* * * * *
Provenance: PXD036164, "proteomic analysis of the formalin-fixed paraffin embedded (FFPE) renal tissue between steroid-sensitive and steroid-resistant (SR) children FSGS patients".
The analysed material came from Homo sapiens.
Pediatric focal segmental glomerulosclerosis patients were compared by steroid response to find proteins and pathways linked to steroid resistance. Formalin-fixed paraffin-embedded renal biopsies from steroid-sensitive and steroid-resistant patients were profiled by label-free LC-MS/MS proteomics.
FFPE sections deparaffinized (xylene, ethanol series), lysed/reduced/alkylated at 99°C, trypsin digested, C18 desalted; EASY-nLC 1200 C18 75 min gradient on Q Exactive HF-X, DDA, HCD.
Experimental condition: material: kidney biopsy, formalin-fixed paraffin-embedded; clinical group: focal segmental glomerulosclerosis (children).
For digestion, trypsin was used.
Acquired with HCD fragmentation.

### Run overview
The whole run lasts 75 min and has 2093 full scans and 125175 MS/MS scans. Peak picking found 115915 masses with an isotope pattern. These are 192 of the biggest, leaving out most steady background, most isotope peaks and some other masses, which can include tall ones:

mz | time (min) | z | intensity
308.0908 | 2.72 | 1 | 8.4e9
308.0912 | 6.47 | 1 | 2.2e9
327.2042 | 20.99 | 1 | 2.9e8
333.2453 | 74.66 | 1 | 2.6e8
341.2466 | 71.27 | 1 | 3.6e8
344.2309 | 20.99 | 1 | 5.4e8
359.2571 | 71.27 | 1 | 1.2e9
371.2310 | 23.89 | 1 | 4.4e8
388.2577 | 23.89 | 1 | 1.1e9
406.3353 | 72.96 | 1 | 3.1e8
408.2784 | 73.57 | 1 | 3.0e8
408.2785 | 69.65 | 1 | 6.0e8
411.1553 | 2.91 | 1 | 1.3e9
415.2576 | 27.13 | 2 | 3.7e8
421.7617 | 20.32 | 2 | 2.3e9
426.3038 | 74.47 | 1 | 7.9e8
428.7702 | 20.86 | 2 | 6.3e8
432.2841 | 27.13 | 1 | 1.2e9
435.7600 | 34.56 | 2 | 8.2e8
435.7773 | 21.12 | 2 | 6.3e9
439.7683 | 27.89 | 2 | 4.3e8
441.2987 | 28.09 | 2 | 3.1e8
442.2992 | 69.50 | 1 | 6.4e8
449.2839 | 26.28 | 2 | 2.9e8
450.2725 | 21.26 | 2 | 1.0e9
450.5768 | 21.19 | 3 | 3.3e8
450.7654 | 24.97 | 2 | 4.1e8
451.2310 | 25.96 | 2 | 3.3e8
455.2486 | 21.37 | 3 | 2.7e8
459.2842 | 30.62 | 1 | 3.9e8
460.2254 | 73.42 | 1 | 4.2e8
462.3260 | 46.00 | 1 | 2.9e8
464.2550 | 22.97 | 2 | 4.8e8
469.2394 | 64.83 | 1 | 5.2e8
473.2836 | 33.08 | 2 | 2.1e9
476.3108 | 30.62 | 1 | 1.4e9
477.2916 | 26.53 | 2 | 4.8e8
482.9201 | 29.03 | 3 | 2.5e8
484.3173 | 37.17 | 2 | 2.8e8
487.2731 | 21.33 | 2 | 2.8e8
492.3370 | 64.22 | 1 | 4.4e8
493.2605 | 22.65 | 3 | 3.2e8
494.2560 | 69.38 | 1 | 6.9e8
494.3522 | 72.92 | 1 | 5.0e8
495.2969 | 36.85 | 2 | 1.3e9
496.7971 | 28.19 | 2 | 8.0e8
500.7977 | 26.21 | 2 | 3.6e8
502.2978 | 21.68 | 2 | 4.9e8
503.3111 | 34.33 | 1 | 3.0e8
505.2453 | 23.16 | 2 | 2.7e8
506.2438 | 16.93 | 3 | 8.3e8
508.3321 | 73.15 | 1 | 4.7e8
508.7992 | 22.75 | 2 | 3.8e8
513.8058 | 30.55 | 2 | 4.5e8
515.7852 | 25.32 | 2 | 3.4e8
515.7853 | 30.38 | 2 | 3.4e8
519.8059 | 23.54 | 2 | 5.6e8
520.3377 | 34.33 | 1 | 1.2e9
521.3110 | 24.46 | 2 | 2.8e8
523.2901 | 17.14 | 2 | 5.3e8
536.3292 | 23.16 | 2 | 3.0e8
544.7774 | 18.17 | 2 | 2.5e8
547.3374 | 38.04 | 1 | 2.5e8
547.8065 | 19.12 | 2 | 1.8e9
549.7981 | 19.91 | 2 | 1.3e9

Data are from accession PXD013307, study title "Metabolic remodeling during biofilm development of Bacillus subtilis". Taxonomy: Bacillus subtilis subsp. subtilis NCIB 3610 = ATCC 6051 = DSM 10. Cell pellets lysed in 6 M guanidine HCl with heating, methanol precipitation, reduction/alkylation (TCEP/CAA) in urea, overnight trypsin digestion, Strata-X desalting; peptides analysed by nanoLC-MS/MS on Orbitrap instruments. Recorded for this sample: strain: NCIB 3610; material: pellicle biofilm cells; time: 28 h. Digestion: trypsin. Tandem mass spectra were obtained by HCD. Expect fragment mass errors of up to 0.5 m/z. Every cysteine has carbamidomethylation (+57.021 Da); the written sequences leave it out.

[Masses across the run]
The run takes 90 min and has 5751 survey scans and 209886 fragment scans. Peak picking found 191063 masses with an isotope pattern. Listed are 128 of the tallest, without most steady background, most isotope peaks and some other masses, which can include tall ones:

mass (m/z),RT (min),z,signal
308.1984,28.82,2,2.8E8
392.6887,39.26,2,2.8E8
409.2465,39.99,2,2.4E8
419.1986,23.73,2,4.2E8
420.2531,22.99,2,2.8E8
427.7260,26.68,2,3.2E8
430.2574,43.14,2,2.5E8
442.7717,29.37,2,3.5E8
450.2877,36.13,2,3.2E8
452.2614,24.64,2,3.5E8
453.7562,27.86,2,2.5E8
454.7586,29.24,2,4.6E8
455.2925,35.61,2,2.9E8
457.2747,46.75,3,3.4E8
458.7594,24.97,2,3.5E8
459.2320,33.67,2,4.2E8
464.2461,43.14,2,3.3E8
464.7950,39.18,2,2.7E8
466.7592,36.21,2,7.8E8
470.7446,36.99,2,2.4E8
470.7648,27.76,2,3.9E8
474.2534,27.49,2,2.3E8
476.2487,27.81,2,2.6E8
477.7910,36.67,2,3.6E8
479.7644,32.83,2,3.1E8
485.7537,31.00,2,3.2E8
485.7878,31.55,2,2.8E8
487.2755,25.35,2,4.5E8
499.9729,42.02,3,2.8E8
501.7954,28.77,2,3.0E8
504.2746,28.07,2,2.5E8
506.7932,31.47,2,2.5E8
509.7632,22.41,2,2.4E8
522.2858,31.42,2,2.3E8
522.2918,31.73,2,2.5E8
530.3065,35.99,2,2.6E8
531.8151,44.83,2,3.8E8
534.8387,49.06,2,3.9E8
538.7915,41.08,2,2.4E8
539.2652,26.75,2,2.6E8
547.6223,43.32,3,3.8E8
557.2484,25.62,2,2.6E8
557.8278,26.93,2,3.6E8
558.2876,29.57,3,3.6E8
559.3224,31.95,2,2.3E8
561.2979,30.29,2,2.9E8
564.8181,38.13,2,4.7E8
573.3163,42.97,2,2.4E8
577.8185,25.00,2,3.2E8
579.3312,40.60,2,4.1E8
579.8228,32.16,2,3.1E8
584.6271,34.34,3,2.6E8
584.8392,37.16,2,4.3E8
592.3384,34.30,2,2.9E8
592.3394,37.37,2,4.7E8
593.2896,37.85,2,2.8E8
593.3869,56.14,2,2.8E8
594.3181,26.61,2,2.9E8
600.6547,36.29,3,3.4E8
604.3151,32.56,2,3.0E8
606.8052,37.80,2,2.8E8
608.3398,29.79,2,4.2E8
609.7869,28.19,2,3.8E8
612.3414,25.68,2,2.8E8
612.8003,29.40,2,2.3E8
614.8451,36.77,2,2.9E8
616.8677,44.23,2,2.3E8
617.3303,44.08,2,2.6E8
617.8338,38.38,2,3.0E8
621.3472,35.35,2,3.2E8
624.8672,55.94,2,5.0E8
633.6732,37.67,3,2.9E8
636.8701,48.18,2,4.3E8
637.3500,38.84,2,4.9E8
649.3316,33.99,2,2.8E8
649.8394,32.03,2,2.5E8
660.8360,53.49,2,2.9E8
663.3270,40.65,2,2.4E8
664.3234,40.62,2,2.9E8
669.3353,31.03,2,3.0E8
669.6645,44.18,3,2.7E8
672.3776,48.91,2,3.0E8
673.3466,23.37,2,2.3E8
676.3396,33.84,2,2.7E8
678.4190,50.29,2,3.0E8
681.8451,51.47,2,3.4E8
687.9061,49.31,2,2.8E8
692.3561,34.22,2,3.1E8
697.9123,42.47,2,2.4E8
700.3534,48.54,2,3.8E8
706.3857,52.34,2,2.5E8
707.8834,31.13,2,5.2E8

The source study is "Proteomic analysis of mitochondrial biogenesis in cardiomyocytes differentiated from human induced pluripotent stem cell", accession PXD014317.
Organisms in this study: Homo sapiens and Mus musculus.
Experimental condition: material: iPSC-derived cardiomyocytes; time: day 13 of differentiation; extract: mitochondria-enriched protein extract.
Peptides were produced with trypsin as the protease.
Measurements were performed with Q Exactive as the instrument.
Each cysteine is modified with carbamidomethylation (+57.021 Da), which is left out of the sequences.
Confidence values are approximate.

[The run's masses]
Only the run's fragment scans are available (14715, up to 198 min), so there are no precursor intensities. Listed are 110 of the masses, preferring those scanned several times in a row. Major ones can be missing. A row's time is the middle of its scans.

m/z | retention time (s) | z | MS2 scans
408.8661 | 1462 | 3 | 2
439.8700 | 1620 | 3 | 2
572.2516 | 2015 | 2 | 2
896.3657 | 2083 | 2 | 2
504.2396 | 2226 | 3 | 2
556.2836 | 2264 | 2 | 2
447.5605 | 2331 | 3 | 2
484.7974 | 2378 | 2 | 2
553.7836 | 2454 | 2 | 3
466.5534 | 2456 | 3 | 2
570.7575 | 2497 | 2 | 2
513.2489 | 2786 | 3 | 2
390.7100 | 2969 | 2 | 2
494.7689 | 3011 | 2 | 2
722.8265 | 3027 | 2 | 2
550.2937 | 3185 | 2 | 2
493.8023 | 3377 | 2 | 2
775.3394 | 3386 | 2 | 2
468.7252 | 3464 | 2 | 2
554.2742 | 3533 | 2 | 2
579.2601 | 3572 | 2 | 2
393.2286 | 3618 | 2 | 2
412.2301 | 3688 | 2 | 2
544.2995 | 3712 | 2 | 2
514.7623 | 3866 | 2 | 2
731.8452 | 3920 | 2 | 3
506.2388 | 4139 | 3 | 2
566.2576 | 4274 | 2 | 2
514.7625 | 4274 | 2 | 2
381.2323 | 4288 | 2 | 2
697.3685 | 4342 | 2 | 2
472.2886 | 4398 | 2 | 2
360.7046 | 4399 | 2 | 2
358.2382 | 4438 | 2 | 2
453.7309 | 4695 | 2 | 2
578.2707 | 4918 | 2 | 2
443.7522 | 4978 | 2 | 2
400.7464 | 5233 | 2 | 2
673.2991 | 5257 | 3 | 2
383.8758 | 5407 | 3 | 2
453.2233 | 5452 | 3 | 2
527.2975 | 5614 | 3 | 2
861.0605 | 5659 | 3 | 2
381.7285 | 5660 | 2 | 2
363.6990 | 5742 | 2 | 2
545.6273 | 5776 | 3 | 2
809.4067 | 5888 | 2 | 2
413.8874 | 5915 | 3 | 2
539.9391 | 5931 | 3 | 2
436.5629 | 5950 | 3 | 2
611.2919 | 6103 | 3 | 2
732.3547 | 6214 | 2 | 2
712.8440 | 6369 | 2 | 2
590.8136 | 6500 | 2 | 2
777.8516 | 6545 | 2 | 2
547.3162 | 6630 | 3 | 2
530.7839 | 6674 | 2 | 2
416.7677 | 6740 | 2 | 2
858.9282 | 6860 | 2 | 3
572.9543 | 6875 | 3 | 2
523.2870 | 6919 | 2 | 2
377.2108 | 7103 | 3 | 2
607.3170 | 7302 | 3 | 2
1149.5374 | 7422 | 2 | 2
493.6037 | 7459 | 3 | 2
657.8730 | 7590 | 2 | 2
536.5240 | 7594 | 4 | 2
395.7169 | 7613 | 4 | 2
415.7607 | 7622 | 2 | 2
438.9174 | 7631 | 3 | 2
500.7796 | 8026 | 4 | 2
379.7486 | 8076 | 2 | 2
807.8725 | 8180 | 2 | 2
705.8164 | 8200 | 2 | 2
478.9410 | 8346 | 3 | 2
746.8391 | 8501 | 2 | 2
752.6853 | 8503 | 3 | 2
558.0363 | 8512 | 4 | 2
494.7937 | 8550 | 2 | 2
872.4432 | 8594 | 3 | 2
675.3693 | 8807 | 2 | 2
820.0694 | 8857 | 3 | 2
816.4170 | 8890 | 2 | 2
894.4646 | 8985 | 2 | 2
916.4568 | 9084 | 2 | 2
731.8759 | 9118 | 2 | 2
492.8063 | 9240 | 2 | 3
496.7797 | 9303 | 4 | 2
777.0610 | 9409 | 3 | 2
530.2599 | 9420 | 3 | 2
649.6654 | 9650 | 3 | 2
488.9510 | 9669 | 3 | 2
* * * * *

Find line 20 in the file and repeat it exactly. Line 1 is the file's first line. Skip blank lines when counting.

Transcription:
406.3353 | 72.96 | 1 | 3.1e8